Thursday, March 02, 2006

Hanging Out with Uncle Ho in Hanoi

When I die I want to be preserved and put on display in a mausoleum, just like Ho Chi Minh (even if his dying wish was to be cremated - all the great communist leaders get to be embalmed and put on display, it's part of the job description).

Visiting Uncle Ho's body in Hanoi has to rank up there with the weirdest things I have seen on this trip...and in my life. Arriving at the mausoleum, I saw that the line to view Uncle Ho's body was huge. He has been dead for over 30 years and all these people are still willing to wait over 30 minutes to check out his body for a few seconds?

At first I was impressed at how orderly and calm the Vietnamese were, lined up perfectly. This didn't last long. At the line-up to drop your camera off (no photos of Uncle Ho allowed) all choas broke out and they pushed past me, shoving and clawing their way to the counter. At first I was offended, but quickly figured out that I would also have to force my way or be left behind. So I body checked and blocked a fair number of Vietnamese, many of them men, to drop off my camera. Some of these little guys are tough and they didn't seem to care if they trampled over a woman. Clearly the principles of communism are at work - the Vietnamese shove, elbow and block everyone equally.

As the line approached the mausoleum - an imposing grey structure, very communist-looking - guards dressed in white uniforms marched along carrying wreaths. Once inside, we entered a high-ceilinged, large dim room with a glass-covered coffin in the center that holds Uncle Ho's body. Four guards stood around the body and on the marble walls were the large communist hammer, sickle and star. Ho Chi Minh himself looked awfully waxy in a basic navy suit, lying with his hands crossed at his waist. The freakiest thing of all was his beard, perfectly preserved as it appears in all of his photos. So freaky! After 30 strange seconds of staring at the body, I was ushered out. Leaving the mausoleum I couldn't shake the feeling of how strange the whole experience was.

Hanoi itself was an interesting city, especially the Old Quarter where I stayed. It is a maze-like area of streets where clusters of stores in one area all sell the same goods. There is a stringed instrument street, a army shoulder bag street, a mattress street, a chinese paper lantern street. Many of the streets are named after what they sell. It was odd. I was staying near what can only be described as packing tape street. A whole block of tiny stores that sell only packing tape - rows of it, in different styles and colours, all stacked together. I can't imagine that the Vietnamese need that much packing tape, but apparently they do. So bizarre.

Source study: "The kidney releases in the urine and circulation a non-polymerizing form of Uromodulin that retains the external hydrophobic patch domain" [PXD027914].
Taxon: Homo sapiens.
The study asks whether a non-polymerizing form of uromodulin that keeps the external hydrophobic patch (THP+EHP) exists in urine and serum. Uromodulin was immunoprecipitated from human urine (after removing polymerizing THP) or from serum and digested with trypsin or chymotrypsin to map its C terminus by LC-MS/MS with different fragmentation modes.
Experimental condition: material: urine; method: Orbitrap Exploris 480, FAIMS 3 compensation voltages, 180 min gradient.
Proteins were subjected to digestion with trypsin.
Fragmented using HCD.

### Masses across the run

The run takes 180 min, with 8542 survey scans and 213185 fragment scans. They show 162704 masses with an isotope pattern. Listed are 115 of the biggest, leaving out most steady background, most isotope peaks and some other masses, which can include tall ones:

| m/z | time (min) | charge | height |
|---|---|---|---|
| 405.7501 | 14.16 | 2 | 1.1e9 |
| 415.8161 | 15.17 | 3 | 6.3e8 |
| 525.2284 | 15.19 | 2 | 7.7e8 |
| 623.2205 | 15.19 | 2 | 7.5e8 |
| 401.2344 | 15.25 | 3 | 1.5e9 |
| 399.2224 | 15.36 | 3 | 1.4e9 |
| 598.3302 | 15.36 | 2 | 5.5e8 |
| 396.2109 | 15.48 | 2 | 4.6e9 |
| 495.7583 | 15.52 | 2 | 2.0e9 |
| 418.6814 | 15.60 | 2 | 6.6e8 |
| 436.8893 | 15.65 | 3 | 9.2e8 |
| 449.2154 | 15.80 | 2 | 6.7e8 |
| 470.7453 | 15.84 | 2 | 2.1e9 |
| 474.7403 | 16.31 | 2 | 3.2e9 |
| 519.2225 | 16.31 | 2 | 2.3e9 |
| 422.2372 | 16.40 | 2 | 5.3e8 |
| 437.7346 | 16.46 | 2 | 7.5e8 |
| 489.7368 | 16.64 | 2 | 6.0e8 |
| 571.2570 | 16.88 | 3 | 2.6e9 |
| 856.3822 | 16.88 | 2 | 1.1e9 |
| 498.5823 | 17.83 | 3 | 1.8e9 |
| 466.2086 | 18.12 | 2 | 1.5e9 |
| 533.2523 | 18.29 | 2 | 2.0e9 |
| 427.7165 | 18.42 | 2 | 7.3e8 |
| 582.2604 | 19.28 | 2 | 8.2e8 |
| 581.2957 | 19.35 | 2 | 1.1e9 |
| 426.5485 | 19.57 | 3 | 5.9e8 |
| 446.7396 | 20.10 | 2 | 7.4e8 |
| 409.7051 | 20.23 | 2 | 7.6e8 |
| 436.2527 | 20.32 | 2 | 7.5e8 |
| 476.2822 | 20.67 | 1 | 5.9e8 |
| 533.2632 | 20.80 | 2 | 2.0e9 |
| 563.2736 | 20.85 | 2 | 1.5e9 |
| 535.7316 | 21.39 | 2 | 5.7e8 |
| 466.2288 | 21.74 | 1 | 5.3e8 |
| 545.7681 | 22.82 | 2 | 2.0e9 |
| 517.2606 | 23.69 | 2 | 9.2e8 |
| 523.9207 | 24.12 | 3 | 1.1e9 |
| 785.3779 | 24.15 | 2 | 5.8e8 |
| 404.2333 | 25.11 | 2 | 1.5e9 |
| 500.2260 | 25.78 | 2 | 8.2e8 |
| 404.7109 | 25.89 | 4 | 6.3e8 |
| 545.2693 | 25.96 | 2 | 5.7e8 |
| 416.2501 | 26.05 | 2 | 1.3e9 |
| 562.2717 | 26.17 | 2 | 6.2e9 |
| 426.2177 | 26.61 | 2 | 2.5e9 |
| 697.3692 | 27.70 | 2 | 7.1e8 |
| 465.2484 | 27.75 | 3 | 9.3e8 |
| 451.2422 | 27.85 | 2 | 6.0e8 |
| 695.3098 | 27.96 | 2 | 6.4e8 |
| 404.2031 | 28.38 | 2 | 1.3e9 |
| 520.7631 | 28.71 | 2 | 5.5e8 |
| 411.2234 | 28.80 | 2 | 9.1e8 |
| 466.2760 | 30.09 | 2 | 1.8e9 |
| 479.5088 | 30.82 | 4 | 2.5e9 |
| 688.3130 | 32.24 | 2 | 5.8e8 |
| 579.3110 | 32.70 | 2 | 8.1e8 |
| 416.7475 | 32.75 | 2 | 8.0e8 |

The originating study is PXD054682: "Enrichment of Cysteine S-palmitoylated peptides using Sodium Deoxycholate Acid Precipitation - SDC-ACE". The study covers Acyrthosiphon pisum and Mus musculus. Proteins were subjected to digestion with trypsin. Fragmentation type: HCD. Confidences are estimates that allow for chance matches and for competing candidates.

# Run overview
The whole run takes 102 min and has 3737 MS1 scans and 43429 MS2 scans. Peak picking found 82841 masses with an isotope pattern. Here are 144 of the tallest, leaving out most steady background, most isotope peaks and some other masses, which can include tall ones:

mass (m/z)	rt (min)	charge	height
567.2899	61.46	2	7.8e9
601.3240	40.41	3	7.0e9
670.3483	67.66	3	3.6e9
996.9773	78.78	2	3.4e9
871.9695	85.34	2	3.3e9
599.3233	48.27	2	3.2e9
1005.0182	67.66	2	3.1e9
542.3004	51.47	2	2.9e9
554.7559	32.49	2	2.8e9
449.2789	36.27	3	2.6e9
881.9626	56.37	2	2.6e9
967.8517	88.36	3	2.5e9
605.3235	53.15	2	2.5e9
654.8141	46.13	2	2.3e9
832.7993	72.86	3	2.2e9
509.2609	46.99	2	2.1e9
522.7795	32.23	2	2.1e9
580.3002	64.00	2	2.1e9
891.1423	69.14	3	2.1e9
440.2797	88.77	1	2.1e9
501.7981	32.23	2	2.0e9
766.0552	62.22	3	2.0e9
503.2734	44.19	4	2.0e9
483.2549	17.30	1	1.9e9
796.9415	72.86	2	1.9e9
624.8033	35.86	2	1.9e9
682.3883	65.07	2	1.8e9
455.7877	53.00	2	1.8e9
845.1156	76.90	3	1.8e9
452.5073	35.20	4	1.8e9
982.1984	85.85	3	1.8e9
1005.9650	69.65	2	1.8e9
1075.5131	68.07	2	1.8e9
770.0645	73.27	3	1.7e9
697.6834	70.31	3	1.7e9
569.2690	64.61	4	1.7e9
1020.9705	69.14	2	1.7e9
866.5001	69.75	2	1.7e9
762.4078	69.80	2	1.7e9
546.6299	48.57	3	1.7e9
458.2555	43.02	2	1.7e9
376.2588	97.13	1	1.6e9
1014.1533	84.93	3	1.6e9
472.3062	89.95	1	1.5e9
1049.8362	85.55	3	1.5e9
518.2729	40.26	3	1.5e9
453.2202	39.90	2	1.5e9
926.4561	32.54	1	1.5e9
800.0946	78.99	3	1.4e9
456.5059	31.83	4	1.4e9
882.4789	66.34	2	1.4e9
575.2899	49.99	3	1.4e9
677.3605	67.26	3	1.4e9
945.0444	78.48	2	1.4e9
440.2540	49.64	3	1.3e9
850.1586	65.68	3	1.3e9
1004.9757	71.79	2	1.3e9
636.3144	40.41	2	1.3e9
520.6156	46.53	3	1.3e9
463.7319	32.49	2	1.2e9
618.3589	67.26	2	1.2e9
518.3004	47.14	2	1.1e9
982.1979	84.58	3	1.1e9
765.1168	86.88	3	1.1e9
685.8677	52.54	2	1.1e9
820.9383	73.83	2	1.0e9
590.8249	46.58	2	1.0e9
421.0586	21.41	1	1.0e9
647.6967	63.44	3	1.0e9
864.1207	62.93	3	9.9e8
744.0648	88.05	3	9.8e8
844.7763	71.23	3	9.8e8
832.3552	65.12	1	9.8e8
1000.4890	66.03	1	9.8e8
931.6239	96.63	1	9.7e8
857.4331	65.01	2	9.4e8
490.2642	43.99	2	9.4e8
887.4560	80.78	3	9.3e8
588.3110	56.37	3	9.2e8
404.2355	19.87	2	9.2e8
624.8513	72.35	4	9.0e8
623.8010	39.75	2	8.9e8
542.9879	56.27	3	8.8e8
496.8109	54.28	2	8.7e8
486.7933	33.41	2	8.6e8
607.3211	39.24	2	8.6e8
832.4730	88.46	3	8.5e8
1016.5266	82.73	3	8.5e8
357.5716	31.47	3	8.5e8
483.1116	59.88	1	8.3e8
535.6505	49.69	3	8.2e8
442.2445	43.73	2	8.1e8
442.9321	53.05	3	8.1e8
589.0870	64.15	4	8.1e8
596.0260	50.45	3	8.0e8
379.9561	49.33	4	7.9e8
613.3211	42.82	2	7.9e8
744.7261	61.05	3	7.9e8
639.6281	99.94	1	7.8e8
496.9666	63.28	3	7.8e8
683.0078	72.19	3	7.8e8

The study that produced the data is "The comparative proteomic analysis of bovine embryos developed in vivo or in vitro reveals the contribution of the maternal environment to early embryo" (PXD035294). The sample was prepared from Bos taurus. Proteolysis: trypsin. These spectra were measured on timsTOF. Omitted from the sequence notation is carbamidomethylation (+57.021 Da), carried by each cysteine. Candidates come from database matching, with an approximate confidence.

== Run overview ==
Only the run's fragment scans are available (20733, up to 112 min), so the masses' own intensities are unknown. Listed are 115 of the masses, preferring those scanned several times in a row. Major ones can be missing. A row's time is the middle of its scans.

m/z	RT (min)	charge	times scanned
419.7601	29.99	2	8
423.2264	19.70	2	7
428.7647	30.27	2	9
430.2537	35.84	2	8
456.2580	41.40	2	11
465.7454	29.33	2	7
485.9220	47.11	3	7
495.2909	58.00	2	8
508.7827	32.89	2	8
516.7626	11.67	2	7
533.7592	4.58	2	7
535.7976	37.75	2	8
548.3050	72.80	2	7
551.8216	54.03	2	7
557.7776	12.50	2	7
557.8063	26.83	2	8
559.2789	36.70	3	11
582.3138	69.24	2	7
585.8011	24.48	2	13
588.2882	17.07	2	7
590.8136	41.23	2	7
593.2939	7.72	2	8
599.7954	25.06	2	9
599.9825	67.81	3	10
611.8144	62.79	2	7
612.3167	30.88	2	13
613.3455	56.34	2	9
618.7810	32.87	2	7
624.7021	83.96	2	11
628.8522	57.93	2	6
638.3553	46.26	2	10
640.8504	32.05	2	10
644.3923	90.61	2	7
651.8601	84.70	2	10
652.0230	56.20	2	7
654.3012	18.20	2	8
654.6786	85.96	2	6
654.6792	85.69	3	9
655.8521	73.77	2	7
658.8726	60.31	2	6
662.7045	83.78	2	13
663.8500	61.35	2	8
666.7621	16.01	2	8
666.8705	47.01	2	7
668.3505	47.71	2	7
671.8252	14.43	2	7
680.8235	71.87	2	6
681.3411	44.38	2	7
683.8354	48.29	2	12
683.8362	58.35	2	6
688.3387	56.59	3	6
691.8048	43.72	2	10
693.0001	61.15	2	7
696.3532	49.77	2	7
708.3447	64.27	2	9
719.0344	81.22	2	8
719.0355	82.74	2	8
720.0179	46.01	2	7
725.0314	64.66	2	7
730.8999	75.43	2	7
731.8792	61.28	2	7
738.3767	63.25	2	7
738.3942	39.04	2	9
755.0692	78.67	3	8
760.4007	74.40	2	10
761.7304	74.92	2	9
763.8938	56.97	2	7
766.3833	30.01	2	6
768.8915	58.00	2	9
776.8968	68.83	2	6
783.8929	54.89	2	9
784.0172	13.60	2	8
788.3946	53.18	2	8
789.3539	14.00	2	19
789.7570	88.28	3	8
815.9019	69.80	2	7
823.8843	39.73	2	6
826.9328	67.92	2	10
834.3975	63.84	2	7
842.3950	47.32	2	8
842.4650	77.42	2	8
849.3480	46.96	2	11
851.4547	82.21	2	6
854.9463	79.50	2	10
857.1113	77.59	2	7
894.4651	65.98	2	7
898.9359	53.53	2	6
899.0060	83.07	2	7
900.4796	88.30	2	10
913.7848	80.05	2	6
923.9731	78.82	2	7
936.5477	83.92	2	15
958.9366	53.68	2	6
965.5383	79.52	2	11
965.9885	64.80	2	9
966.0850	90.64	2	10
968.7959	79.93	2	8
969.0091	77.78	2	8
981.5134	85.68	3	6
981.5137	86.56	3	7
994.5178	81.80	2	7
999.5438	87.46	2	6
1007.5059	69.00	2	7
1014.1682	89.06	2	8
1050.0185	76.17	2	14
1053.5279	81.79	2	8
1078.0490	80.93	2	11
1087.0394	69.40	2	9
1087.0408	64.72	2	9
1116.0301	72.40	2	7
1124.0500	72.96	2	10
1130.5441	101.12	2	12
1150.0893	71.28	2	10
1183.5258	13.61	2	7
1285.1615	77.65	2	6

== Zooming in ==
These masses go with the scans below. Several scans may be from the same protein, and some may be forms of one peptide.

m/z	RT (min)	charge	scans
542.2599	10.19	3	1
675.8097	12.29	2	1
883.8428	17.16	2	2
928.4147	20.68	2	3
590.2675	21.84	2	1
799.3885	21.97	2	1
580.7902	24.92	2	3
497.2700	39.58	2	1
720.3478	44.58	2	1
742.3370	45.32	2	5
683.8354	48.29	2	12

Hanoi was also the venue of great tragedy for me. Rushing on my last morning, I broke the zipper on my bag so that it would not zip shut. Now to you, the person sitting at home reading this, you will think that this is no big deal - So what? Your bag broke. Big deal. However, let me remind you that this is the one posession that I own on the road. It is like my home. It would be like having the roof blown off of your house. Fortunately the bag got fixed, but in Bangkok I will need to part with it. So I am trying to spend some quality time with my bag before I say goodbye. Strangely I am sad to see it go. It has followed me on all my trips for the last six years and I am quite sentimental about this backpack. I can't believe how attached to it I have grown. Perhaps when I get home I will build a mausoleum for it and put it on display.

2 Comments:

Anonymous Anonymous said...

Hey Della,

Maybe your bag would be happy if you were to leave it on "Bag Street". Might give you good Karma. You know the saying "If you love it set it free....(then hunt it down and kill it if it doesn't come back). Keep smiling.

James

11:38 AM  
Anonymous H-Dawg said...

Hey D-Roll, I am now officially caught up on your Blog. Awesome story-telling as usual. I would have to agree with you: down with the monkeys...and the boob grabbing men. I tried to go on Babelfish to get you the Japanese translation for "I want a cake"...it didn't work. Sorry.

Take Care,
Hardy

9:16 AM  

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